HIV risk in post-SRS women

I cast a (somewhat) wide net trying to find out about the risk of HIV transmission through post-SRS vaginal sex. I will post responses as they come in. I posted to the “Ask the Experts” forums on thebody.com and aegis.org, and I sent emails to a few surgeons.

If anyone has read any articles, please let me know where I can find them.

The first response I got was from Dr. Marci Bowers, and this is it:

This is a fascinating subject and something I believe I have heard of previously tho not sure where without a serious wracking of my brain.

As a gynecologist and someone with experience in this area, I can tell you my impression is that it is likely that HIV risk would be higher than in natal born women and for several reasons.

  • One, the epithelial lining, although squamous epithelium (excpet in the rarely done colon segment procedures) lines the post-GRS vagina, it is thinner, much thinner than in natal females. There is also less to very little cornification yielding further risk. There is no transudation across the vaginal epithelium altho I do not know how that might affect risk in either direction.
  • Secondly, some postops bleed, probably as a result of the thinner epithelium, with penetration, adding obvious risk but also due to other factors such as granulation tissue and vaginal strictures or scarring.
  • Finally, I know that some postops still enjoy or opt for rectal penetration, despite the presence of a functional vagina, for whatever reasons.

Are you considering study in this area or what are your thoughts?
Warmly….Marci.

Marci Bowers, MD/ http://www.marcibowers.com / San Francisco Office: 66 Bovet Road, Ste. 101, San Mateo, CA 94402 Phone: (877) 439-2244 • FAX: (877) 439-9922/ Seattle Office: 1229 Madison #840 Seattle, WA 98101 Phone: (206) 328-3200 • FAX: (206) 328-4636/ Admin office: P.O. Box 1044, Trinidad, CO 81082 (719) 846-6300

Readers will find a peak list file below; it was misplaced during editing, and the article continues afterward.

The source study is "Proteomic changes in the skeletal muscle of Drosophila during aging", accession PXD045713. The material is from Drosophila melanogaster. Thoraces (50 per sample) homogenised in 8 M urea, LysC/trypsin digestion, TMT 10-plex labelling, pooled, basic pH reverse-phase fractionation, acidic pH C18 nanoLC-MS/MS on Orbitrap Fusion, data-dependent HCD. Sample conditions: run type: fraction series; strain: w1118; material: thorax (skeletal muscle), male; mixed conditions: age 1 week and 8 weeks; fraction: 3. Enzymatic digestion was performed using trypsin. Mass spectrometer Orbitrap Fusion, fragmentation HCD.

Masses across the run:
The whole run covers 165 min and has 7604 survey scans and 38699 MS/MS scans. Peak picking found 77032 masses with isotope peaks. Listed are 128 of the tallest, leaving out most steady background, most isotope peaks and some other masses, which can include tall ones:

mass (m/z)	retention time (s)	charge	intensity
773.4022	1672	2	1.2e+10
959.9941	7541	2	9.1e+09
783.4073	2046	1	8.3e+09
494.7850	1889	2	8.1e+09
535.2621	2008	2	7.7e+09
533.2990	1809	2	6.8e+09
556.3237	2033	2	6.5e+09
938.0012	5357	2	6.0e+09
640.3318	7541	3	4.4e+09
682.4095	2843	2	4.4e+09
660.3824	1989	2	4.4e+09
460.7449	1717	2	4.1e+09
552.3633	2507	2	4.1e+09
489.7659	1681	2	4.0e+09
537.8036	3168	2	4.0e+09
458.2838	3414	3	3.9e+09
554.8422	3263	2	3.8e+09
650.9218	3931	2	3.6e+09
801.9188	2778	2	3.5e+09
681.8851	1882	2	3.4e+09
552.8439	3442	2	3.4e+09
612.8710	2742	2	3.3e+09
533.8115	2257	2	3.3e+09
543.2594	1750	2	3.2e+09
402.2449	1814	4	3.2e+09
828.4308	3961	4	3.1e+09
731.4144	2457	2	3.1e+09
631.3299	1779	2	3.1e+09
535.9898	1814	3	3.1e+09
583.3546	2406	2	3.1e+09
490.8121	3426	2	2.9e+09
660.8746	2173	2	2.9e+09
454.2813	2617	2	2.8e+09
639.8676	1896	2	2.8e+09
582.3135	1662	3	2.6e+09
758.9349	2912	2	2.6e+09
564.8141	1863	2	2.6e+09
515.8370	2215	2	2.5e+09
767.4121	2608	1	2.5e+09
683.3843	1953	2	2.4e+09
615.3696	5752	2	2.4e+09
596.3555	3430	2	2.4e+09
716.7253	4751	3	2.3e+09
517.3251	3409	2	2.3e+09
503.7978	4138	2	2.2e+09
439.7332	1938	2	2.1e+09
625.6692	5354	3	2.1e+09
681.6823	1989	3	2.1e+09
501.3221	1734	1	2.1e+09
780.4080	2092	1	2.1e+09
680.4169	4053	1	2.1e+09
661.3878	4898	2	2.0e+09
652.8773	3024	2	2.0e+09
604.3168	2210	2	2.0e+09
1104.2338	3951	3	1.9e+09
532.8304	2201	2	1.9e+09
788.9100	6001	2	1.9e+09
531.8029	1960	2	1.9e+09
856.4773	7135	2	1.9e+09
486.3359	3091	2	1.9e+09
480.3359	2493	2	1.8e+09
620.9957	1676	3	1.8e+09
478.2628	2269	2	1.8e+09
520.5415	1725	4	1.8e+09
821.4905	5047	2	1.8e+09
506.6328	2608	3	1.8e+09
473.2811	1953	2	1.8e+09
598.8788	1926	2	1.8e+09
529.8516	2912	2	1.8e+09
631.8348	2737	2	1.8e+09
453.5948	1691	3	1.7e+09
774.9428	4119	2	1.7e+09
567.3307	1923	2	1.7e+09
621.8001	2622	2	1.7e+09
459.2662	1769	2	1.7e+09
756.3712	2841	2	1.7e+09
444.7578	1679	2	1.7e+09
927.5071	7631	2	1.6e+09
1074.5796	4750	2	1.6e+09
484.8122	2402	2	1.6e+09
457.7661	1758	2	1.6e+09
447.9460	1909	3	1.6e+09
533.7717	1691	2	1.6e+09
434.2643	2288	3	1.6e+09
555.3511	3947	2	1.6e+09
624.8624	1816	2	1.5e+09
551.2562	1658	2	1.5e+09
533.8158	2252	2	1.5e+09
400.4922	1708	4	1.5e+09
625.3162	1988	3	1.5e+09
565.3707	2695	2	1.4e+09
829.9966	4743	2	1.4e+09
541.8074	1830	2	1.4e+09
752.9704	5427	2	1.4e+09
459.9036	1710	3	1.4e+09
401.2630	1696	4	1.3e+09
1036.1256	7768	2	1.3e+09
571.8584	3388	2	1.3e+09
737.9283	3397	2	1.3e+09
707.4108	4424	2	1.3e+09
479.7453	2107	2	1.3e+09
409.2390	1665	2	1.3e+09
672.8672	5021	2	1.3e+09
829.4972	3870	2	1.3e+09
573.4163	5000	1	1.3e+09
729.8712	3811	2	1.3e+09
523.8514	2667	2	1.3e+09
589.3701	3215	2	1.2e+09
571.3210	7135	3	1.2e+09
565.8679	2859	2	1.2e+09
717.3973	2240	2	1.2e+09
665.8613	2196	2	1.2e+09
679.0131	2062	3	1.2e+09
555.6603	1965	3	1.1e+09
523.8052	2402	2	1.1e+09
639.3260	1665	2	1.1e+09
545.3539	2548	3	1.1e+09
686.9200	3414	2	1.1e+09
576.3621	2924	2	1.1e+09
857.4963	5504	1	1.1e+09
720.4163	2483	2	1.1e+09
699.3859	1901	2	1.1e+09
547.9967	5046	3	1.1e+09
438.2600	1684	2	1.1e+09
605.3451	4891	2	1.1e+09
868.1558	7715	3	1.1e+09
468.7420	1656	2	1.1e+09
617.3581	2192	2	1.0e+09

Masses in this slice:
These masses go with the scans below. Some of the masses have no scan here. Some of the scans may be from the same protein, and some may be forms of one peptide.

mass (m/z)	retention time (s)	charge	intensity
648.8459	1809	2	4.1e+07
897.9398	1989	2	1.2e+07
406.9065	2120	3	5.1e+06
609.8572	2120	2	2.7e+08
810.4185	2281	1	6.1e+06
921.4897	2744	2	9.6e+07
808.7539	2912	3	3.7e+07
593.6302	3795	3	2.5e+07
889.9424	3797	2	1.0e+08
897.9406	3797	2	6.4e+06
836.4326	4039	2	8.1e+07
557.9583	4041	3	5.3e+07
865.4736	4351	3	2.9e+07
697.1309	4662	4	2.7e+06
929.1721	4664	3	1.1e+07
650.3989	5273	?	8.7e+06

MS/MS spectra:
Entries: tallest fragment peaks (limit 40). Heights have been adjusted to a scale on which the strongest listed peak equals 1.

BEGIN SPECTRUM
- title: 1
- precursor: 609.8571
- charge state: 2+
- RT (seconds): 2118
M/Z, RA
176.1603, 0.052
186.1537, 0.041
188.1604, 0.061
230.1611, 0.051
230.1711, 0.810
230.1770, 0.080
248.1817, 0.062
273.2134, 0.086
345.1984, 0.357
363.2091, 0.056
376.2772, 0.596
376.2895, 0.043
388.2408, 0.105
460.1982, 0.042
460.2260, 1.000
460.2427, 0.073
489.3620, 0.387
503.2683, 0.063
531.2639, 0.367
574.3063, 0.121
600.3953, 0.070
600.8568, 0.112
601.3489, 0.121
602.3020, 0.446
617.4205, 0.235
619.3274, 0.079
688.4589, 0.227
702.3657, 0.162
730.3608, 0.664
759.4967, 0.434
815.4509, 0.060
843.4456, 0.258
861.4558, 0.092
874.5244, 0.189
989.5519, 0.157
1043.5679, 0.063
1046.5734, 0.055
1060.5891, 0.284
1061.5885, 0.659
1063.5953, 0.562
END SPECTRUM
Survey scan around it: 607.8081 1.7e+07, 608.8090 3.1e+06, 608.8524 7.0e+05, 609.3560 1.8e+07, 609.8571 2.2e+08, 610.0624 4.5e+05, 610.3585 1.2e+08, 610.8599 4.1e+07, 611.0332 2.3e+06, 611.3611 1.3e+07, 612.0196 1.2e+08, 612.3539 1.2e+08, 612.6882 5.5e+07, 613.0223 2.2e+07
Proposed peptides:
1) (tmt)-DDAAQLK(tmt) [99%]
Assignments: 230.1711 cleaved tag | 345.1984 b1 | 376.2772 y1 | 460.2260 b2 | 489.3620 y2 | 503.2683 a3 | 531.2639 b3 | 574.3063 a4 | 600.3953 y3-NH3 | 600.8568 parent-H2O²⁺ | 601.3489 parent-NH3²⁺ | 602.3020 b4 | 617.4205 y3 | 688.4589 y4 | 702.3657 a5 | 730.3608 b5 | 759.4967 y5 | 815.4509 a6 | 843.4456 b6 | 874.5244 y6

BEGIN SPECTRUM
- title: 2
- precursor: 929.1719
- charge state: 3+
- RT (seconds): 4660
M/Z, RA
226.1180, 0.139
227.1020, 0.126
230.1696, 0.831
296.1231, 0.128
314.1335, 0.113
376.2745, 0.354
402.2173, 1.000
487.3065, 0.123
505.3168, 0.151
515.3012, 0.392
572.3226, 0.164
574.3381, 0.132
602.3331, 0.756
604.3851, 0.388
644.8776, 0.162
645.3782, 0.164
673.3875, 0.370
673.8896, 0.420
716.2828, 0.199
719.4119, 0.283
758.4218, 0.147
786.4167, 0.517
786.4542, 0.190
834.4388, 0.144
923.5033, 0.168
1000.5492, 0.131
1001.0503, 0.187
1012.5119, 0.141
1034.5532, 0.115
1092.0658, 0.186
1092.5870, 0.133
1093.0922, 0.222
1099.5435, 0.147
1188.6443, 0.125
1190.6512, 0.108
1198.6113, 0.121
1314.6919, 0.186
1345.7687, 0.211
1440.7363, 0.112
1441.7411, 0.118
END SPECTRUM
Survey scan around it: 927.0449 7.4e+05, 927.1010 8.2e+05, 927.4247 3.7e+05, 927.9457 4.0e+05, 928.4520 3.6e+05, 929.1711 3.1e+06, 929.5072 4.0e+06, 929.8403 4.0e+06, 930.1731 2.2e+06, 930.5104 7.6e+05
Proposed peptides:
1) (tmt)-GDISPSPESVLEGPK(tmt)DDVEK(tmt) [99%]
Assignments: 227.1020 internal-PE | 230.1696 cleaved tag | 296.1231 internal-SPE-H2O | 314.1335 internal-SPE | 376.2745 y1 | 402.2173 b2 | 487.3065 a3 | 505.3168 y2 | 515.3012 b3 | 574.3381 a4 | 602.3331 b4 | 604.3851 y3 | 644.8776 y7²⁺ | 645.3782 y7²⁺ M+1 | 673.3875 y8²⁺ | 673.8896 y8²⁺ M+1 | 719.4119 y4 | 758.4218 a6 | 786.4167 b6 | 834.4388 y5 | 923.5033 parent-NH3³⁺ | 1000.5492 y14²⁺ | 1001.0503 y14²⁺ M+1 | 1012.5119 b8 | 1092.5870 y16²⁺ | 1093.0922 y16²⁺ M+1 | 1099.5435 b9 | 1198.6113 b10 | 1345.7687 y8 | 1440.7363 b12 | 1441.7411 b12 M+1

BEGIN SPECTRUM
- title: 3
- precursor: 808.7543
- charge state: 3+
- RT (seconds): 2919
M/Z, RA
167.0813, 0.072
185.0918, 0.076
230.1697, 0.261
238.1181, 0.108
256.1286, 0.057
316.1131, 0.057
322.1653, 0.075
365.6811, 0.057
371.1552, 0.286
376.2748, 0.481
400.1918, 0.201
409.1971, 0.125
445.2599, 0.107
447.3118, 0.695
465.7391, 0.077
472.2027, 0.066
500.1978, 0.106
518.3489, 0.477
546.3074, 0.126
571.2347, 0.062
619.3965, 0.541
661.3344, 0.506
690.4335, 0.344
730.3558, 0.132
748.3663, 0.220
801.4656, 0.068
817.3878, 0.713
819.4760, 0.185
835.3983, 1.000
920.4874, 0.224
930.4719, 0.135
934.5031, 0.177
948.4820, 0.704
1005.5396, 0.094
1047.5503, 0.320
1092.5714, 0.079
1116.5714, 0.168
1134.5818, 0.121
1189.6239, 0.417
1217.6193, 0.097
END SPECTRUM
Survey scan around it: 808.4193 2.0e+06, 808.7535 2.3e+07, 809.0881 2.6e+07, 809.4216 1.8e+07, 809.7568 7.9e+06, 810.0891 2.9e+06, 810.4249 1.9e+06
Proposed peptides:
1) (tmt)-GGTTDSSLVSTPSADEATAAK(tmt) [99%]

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One Response to HIV risk in post-SRS women

  1. I got the following response from Aegis:

    Hello,

    Thank you for posting your question to the Ask the Doc forum at AEGiS.

    *Please forgive the time that has elapsed since your question was posted.*

    Your response from Dr. Barrow follows:

    I just don’t think the numbers are there to give any certainty to this question.

    There are different techniques for making a neo-vagina. If made from a segment of colon, there would be a different risk than if made entirely from an inverted penis, which has a squamous epithelium, which would be presumably more resistant.

    If the neo-vagina has problems with bleeding, that would have an effect on the risk.

    I don’t think this question can be answered with any degree of certainty.

    John Barrow, M.D.

    However, for more information, please access the following discussion, “Case 4: Transgender Women and HIV” from the Northwest AIDS Education and Training Center and the University of Washington.
    Here is the link to the entire study module: ,
    and, here is the direct link to the discussion portion that includes information about HIV transmission:

    Best Regards,
    Vanessa
    Ask the Doc On-line Coordinator, AEGiS.org

    Like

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